In the last 3 articles we've asked the questions WhyWho, and What in regard to remembering the Sultana. In this post, I'd like to offer the following thoughts about When we should remember the Sultana.

In just under three hours from the time of this writing, April 27 at about 2:00 a.m. will mark the 153rd anniversary of the Sultana disaster. Anniversaries are natural times to remember historic events and this one will be no different for those of us who often recall the story of the tragedy. It will be especially poignant for a number of folks who belong to the Association of Sultana Descendants and Friends. Tomorrow evening,  approximately 100 members of the group will convene in Selma, Alabama to begin a two-day, annual commemoration of the worst maritime disaster in U.S. history.

Cahaba prison drawing

Cahaba prison drawing

Part of their activities will include visiting the site of Cahaba Prison, also known as Castle Morgan, where some of their ancestors were held as prisoners of war. Although the prison structure no longer exists, the outline of its foundation can still be seen. Being confined inside a space that's not as wide as a football field and only two-thirds as long that held 3,000 men is a sobering and thought-provoking experience. Shortly before their release from prison and trip to Vicksburg to board the Sultana, the nearby Alabama River flooded, forcing the prisoners to endure four days and nights standing waist-deep in freezing water.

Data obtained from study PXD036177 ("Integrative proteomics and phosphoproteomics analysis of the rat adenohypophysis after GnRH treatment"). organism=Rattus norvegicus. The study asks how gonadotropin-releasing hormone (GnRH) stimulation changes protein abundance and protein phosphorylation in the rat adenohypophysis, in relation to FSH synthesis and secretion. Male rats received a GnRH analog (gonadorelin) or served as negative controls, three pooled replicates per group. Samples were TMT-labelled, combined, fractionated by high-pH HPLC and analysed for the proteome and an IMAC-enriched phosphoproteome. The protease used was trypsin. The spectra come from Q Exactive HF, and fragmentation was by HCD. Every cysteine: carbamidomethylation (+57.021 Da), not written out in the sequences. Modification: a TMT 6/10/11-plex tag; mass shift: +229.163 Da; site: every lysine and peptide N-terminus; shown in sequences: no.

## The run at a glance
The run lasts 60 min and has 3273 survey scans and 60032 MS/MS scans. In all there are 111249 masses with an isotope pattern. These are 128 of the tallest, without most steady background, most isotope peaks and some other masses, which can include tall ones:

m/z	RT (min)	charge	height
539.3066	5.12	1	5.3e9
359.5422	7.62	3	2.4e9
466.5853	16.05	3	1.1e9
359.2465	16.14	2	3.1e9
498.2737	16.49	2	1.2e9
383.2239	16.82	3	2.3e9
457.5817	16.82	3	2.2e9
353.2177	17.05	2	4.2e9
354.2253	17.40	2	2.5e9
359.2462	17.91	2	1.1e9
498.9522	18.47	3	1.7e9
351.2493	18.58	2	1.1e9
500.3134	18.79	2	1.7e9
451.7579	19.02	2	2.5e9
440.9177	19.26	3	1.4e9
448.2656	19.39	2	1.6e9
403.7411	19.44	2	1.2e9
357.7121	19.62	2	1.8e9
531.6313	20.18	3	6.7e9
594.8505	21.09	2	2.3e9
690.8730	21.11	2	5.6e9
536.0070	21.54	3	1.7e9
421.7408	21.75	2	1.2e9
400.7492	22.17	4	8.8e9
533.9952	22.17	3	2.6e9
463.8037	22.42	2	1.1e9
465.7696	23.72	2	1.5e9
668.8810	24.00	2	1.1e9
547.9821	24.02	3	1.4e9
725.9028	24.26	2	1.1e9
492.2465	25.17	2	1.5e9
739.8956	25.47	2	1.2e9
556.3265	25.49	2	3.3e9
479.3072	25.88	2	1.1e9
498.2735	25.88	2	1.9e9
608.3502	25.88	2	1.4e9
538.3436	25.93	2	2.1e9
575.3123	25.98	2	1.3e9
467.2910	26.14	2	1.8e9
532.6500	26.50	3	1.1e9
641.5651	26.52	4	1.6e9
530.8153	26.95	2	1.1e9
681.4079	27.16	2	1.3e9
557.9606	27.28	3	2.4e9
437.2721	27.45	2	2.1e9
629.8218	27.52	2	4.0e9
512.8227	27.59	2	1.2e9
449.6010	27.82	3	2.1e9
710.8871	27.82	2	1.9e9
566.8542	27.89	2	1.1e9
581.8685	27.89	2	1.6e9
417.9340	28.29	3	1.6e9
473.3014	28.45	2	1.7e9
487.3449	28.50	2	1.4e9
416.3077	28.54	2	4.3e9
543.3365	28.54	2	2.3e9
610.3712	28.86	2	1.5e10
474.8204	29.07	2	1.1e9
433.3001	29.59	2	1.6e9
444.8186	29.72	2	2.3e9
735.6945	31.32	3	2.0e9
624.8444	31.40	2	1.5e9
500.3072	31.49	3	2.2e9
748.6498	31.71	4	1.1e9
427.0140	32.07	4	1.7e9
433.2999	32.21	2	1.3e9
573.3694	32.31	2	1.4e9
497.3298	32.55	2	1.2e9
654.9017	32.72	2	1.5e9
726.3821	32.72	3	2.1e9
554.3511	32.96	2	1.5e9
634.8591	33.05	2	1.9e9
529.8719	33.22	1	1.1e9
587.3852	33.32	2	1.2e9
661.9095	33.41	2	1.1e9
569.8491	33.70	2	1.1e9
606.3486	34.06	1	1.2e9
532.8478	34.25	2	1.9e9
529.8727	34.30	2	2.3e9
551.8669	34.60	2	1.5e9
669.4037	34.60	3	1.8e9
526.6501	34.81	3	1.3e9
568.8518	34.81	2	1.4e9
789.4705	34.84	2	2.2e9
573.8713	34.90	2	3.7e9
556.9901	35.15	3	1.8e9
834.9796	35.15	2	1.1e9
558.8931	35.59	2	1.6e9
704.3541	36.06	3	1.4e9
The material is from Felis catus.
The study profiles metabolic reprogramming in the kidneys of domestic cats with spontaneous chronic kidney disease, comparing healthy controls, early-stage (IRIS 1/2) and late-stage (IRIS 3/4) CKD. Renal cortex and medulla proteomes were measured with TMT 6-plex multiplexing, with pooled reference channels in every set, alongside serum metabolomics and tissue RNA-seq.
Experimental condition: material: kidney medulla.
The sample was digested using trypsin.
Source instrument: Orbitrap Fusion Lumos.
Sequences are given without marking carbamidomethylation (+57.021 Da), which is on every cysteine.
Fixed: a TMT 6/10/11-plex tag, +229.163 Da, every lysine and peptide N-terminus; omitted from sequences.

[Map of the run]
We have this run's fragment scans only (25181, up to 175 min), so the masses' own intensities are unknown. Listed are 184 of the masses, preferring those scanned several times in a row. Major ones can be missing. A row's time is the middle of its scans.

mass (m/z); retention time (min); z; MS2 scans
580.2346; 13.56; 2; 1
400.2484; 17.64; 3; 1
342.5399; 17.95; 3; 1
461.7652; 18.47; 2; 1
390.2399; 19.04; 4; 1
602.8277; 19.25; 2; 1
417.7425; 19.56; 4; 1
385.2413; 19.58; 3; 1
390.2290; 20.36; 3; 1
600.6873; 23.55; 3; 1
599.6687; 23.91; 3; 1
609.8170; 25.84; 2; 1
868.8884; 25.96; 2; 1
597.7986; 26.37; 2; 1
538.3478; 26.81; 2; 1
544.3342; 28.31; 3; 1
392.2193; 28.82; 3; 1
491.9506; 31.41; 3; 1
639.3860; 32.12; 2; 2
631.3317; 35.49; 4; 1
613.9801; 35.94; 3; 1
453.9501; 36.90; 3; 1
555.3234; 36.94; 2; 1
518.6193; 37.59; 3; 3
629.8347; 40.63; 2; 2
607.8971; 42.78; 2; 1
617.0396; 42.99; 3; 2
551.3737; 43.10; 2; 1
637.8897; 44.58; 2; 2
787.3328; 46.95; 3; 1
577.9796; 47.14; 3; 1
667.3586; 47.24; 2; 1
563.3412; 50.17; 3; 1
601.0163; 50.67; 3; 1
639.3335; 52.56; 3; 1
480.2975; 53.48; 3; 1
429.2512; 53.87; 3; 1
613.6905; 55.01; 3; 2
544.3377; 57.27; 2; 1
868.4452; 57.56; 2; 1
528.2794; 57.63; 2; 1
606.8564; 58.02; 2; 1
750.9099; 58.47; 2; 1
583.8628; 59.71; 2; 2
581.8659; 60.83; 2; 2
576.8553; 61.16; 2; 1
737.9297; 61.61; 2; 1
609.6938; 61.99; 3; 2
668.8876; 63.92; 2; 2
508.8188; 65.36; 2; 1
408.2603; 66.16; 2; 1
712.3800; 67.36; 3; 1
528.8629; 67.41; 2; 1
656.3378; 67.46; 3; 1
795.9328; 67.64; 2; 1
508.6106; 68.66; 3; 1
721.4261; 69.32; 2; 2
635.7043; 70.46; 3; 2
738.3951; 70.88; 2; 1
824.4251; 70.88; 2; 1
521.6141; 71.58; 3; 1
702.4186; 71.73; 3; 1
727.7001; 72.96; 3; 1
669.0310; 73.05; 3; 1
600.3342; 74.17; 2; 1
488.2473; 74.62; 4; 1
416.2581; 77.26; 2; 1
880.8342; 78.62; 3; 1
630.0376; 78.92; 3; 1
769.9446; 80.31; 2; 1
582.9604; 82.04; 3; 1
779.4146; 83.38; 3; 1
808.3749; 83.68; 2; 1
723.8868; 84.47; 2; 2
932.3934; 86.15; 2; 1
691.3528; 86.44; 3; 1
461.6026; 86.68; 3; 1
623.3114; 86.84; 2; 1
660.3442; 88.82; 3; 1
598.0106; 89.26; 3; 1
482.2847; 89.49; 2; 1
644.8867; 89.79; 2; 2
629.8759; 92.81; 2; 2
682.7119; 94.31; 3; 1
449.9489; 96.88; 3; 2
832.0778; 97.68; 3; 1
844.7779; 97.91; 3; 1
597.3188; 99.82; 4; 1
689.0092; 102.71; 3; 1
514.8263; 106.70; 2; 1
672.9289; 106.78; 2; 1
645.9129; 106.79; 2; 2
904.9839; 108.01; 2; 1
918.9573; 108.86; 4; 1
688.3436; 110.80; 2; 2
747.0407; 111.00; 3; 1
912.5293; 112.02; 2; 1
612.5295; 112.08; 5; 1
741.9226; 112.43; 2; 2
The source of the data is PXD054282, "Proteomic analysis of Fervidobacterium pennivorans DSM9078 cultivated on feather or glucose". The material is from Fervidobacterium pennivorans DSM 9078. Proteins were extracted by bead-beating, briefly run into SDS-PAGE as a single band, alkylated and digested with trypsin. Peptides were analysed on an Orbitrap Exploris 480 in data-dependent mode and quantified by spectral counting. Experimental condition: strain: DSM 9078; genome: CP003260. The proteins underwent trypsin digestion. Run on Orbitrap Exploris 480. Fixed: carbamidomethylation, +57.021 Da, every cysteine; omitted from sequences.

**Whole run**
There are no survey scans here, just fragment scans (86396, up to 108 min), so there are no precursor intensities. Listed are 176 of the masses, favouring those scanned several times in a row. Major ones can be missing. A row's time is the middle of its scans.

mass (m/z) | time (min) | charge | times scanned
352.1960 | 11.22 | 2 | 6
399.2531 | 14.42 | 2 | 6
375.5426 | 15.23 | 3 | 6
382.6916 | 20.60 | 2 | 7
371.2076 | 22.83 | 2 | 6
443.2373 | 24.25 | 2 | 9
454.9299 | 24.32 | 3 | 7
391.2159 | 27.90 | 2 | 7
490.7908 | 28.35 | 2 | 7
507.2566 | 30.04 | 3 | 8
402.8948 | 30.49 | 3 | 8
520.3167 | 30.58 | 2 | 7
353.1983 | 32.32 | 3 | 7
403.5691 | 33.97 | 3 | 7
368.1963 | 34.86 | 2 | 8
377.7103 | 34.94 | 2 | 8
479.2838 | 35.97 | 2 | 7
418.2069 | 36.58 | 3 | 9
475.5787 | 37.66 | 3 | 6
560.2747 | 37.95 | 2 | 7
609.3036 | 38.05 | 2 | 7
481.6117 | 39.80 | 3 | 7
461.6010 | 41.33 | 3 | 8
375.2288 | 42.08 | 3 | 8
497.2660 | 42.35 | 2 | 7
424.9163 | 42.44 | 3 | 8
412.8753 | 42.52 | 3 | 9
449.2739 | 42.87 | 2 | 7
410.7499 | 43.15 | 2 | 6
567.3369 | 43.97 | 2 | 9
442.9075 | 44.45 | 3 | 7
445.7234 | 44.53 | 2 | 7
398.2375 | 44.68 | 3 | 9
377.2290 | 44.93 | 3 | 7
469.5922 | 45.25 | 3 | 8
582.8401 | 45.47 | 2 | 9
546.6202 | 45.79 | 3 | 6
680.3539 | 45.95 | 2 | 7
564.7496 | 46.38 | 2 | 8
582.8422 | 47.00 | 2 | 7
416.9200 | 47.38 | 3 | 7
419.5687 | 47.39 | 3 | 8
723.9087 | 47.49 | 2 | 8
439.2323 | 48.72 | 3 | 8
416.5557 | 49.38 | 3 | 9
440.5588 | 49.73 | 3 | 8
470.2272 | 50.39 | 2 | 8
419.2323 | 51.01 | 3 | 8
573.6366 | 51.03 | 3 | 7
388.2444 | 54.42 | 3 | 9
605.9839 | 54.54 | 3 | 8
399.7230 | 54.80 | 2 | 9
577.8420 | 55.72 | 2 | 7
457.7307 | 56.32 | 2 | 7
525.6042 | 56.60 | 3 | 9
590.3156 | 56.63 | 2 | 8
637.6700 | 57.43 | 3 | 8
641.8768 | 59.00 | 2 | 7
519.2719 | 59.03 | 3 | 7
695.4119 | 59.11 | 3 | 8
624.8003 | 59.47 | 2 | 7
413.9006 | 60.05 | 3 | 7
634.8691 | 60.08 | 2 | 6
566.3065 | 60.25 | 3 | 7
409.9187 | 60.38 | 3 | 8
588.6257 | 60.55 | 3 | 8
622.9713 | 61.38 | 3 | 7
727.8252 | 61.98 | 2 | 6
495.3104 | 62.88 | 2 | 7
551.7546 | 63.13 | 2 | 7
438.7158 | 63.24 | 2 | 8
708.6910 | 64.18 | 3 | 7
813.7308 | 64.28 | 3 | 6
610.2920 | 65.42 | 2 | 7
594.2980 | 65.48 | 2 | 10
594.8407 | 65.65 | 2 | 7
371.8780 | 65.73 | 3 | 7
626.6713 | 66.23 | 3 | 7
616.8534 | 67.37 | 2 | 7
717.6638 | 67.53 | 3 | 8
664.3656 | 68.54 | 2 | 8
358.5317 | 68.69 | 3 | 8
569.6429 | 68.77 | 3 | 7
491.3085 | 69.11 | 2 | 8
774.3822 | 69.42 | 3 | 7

The key to answering the question of when to remember the Sultana lies in not making the subject a once-a-year event. For those who are descendants of someone who was on board the boat, remembering happens often and for a variety of reasons. Although it's not pleasant for them to remember, it is easier for them to not forget due to closer ties. For those of us whose family trees don't contain a person directly connected to the disaster, remembering may be a bit more difficult. In my own case, discovery of the Sultana story resulted in a fourteen-year quest to produce, alongside my brother, a documentary that would tell the story factually while honoring the victims as well as their descendants. Seldom a day goes by that I don't think of the tragedy.

It all comes down to this: Remembering someone or something is an act of the will. If enough importance is placed on the person and/or event, remembering becomes part of a lifestyle. Regardless of how many times over the course of a day or year it happens, if we remember and teach our loved ones and others to do the same, then those we are remembering are never forgotten. They live on in our memories and in the minds and hearts of those to come.

Next time, we'll try to answer the question, "Where do we remember the Sultana"? Thanks for reading!